By glaring contrast, a Morning Star editorial gave an honest assessment of Bush Sr's contribution to the world, summed up as:

'A lifetime in the service of imperialism.'

Nathan Robinson, editor of Current Affairs, listed numerous appalling crimes and abuses of human rights carried out by Bush, almost entirely buried by sycophantic journalists on his death, and concluded:

'Coverage of George H.W. Bush's death proves that Noam Chomsky's media theory is completely true'.

'Mainstream' media professionals do not know, or do not care, what Bush actually did in his life. Perhaps they also assume that the public do not know or care either. Obedient journalists have simply buried the destruction and mass death wreaked on Iraq in the Gulf War. In his Bush obituary, Nick Bryant, the New York-based BBC News correspondent, brushed all this away and stuck to the standard deception of 'mistakes were made' in Iraq. By 'mistakes', Bryant meant that the US encouraged the Kurds and Shia-dominated south to revolt against Saddam Hussein, but then failed to offer sufficient backing. Under BBC 'journalism', Bush's 'mistakes' do not include mass killing and destruction. That is simply unthinkable.

The truth is that the corporate media, the BBC very much included, do not care about the deadly effect of mass sanctions and infrastructure destruction on Iraq through the 1990s, up to the 2003 Iraq War. Unicef, the United Nations Children's Fund, reported that 4,000 more children under five were dying every month in Iraq than would have died before Western sanctions were imposed. A total of half a million children under five died, amongst a total death toll of over one million Iraqis. There is clearly no need or desire for western corporate media to dwell on Bush Sr's role in such horrors.

Nor do corporate journalists care about his service to death, torture, secret assassinations, and propping up of dictators in his role as head of the CIA. They do not care that, as Vice-President, Bush refused to apologise for the shooting down of Iran Air flight 655 over the Persian Gulf by the US warship Vincennes on July 3, 1988. All 290 people on board the plane were killed, including 66 children. Instead, he said callously:

'I will never apologize for the United States — I don't care what the facts are. ... I'm not an apologize-for America kind of guy.'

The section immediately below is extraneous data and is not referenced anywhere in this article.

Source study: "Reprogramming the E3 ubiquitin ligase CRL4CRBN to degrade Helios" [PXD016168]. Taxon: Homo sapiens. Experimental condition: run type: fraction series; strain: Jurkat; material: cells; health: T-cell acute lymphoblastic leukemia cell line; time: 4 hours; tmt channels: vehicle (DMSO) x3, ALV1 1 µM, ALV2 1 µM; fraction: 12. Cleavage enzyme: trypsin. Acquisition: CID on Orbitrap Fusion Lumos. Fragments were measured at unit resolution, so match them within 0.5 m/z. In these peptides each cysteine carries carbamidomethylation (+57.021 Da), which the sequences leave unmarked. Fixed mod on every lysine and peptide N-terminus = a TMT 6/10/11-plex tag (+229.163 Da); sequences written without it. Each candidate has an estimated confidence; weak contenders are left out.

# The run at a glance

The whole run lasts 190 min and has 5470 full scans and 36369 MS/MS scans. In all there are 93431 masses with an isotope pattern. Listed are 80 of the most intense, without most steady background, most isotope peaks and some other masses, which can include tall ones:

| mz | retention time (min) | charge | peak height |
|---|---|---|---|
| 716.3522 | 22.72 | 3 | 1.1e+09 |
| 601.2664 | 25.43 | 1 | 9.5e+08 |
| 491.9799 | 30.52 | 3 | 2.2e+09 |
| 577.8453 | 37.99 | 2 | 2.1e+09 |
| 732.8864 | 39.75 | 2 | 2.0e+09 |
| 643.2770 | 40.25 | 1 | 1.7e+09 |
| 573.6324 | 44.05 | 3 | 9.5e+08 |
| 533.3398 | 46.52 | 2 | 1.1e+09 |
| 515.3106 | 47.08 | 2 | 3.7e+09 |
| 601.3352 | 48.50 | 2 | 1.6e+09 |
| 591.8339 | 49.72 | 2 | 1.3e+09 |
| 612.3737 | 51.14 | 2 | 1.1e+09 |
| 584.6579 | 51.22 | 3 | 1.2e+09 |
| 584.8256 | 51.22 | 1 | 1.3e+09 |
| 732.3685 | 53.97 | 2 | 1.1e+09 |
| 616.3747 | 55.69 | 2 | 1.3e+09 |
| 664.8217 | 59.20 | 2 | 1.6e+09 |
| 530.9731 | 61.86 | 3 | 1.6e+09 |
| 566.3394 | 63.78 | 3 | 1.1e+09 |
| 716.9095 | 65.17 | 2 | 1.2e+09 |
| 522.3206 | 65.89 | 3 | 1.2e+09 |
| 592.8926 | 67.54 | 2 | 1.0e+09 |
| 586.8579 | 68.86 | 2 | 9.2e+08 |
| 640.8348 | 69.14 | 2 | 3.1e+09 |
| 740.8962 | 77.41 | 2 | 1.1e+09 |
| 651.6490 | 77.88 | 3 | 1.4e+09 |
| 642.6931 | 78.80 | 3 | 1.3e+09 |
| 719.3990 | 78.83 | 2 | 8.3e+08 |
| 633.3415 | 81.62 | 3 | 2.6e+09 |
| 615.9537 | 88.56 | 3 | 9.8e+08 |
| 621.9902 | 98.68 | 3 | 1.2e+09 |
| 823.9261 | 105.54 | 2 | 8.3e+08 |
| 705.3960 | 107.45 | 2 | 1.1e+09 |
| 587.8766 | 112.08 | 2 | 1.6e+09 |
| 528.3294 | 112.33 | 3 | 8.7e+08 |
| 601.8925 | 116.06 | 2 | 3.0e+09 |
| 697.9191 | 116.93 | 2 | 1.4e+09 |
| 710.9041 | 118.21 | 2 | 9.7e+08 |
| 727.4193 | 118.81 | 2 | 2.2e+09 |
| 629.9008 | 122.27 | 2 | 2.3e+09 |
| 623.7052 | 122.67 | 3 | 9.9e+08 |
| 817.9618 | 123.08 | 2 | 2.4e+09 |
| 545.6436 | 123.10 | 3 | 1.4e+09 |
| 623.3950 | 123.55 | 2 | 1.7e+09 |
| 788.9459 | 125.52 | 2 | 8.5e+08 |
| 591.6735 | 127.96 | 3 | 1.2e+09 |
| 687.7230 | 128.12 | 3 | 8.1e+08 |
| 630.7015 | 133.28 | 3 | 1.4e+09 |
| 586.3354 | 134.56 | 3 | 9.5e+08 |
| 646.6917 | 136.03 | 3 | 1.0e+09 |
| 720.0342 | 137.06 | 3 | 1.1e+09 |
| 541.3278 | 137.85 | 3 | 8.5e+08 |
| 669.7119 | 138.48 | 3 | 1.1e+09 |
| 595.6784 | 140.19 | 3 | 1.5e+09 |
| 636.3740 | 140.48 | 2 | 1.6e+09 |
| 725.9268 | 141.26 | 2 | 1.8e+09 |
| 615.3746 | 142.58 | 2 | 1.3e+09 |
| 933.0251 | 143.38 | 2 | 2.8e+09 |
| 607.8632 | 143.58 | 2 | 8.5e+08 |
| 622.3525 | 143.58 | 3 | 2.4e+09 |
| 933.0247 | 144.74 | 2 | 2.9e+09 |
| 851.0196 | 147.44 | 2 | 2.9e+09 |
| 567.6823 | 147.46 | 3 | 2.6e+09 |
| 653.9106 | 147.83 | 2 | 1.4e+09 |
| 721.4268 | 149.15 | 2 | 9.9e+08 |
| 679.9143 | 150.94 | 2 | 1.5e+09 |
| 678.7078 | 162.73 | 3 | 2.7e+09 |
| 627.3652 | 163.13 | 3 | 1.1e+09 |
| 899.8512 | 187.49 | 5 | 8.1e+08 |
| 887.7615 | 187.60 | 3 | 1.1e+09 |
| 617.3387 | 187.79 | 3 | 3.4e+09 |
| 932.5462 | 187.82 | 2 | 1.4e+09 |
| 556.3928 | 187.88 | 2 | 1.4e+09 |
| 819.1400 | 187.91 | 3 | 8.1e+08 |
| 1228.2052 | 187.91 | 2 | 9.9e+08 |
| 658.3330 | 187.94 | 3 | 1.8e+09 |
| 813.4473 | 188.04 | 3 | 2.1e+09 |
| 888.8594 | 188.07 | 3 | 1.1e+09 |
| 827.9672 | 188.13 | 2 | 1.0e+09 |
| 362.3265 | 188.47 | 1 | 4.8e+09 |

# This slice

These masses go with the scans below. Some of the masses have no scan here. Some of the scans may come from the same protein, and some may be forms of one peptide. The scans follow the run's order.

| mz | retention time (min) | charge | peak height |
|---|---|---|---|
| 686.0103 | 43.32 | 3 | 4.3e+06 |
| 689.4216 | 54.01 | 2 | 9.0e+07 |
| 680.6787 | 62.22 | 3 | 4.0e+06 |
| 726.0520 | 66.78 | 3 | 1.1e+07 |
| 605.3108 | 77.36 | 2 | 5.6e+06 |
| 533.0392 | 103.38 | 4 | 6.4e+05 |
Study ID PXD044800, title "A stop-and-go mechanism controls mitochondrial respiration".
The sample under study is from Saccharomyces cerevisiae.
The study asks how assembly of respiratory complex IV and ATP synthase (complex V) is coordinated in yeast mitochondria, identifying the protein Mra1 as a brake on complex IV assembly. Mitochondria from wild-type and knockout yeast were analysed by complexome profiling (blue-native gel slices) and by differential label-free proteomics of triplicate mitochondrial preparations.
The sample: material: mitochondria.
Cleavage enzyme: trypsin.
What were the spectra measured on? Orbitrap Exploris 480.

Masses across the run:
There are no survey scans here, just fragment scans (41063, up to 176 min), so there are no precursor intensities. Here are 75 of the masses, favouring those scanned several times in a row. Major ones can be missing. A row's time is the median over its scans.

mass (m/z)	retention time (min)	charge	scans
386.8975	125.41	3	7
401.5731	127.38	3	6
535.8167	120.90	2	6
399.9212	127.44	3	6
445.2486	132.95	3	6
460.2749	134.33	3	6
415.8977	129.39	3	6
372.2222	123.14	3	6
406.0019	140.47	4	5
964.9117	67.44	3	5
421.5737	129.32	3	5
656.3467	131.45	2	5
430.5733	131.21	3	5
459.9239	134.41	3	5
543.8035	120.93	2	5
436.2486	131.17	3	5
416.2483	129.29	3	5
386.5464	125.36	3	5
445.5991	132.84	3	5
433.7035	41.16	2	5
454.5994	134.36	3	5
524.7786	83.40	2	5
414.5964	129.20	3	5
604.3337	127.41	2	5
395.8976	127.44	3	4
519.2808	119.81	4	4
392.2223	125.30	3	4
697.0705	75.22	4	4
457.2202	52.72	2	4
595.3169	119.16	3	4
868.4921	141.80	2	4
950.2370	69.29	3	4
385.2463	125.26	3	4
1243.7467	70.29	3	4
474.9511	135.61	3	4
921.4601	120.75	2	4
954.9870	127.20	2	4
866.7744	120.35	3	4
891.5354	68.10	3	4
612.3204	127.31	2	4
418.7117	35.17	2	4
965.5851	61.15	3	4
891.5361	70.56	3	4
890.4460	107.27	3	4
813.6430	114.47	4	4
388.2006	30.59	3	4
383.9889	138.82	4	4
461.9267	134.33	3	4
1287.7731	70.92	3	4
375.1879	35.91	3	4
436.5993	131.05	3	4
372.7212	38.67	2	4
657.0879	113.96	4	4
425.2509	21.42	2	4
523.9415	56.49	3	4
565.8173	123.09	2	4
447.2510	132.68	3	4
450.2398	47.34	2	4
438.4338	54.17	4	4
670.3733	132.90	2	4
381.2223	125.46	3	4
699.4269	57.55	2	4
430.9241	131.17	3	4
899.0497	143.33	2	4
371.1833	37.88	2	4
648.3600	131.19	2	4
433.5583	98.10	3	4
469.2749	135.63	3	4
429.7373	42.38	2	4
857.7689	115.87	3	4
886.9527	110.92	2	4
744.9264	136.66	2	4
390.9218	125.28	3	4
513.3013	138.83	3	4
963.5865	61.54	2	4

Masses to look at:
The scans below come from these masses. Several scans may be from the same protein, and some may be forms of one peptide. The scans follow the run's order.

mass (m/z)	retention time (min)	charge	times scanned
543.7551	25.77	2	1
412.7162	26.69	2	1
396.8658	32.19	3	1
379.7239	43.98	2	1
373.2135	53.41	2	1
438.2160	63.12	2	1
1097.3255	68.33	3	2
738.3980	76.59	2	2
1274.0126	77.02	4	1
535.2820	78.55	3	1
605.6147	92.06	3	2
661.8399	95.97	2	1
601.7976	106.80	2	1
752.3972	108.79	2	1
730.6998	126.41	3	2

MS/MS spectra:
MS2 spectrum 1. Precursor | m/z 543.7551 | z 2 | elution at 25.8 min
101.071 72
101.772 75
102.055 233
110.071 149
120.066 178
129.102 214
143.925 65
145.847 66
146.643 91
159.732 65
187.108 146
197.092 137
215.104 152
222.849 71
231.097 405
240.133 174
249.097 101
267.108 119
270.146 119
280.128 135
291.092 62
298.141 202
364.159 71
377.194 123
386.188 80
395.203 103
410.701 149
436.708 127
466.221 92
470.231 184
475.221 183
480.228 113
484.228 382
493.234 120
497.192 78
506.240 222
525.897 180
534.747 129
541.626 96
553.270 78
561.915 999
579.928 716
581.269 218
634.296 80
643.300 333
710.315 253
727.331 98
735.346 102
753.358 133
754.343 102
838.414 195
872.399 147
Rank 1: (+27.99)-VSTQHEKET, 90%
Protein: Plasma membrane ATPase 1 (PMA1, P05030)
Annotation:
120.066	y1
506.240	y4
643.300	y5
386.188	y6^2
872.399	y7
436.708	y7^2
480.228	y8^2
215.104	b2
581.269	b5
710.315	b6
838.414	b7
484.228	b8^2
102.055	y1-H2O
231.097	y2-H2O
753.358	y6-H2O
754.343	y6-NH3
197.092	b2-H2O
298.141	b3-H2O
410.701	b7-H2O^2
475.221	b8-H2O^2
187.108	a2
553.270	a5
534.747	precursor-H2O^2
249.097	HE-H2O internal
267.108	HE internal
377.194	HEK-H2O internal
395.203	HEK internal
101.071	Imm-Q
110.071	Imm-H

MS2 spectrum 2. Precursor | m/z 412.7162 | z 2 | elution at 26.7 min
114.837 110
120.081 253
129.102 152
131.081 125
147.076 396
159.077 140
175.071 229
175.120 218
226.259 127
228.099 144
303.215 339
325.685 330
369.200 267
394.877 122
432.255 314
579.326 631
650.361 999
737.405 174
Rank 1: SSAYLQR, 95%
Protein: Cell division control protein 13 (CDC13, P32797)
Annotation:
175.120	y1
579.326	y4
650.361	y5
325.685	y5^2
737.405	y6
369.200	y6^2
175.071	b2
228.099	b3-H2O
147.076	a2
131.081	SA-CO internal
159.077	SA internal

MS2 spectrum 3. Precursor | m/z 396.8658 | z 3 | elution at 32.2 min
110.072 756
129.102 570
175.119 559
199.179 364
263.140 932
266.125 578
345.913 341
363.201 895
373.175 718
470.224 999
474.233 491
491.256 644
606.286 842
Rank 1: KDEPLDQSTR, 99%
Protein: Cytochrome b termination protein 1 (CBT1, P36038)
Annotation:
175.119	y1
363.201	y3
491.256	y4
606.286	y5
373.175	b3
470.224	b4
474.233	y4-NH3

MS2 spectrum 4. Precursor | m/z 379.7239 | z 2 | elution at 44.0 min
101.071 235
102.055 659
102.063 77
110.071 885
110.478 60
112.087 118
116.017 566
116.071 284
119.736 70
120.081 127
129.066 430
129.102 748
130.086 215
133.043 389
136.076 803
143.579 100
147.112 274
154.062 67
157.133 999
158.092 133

Clearly, most corporate journalists do not care that Bush shares responsibility for the multiple bloodbaths that soaked Latin America in the 1980s. They do not care that Bush was, as historian Greg Grandin notes, an 'icon' of 'brutal US oppression in the Third World'. They do not care that Bush invaded Panama in 1989, in the biggest deployment of US force since the Vietnam War, ostensibly to capture former US ally Manuel Noriega on charges of drug trafficking. US planes heavily bombed populated areas, resulting in the estimated deaths of 3,000 Panamanians. Grandin says that the 'lasting impact of the Panama invasion' is the US wars that followed in subsequent decades. On Bush's death, the corporate media did their job of whitewashing his blood-soaked legacy; just as they covered for his crimes when he was in power.

'Climate Catastrophe Now Inevitable'

All this matters because the media's veneration of Bush, and western leaders generally, is a glaring symptom of a deep truth about the corporate media: their primary function is to project a severely distorted view of world events, one that embodies state and corporate priorities rooted in power and short-term profit at any cost.

The public is perennially starved of rational facts about the real state of the planet, and the greed-driven policies that hold sway over electorates and even over global ecosystems. The appalling consequence is that we are now certainly headed for climate catastrophe. Even a few within the corporate media have started to admit as much. Science writer Robin McKie noted in the Guardian that:

'Climate catastrophe is now looking inevitable.'

McKie added that the US has produced around one third of the carbon dioxide responsible for global warming:

'Yet it has essentially done nothing to check its annual rises in output. Lobbying by the fossil fuel industry has proved highly effective at blocking political change – a point most recently demonstrated by groups such as the Competitive Enterprise Institute and the Heartland Institute, which helped persuade President Trump to pull out of the Paris agreement, thus dashing the planet's last hope of ecological salvation.'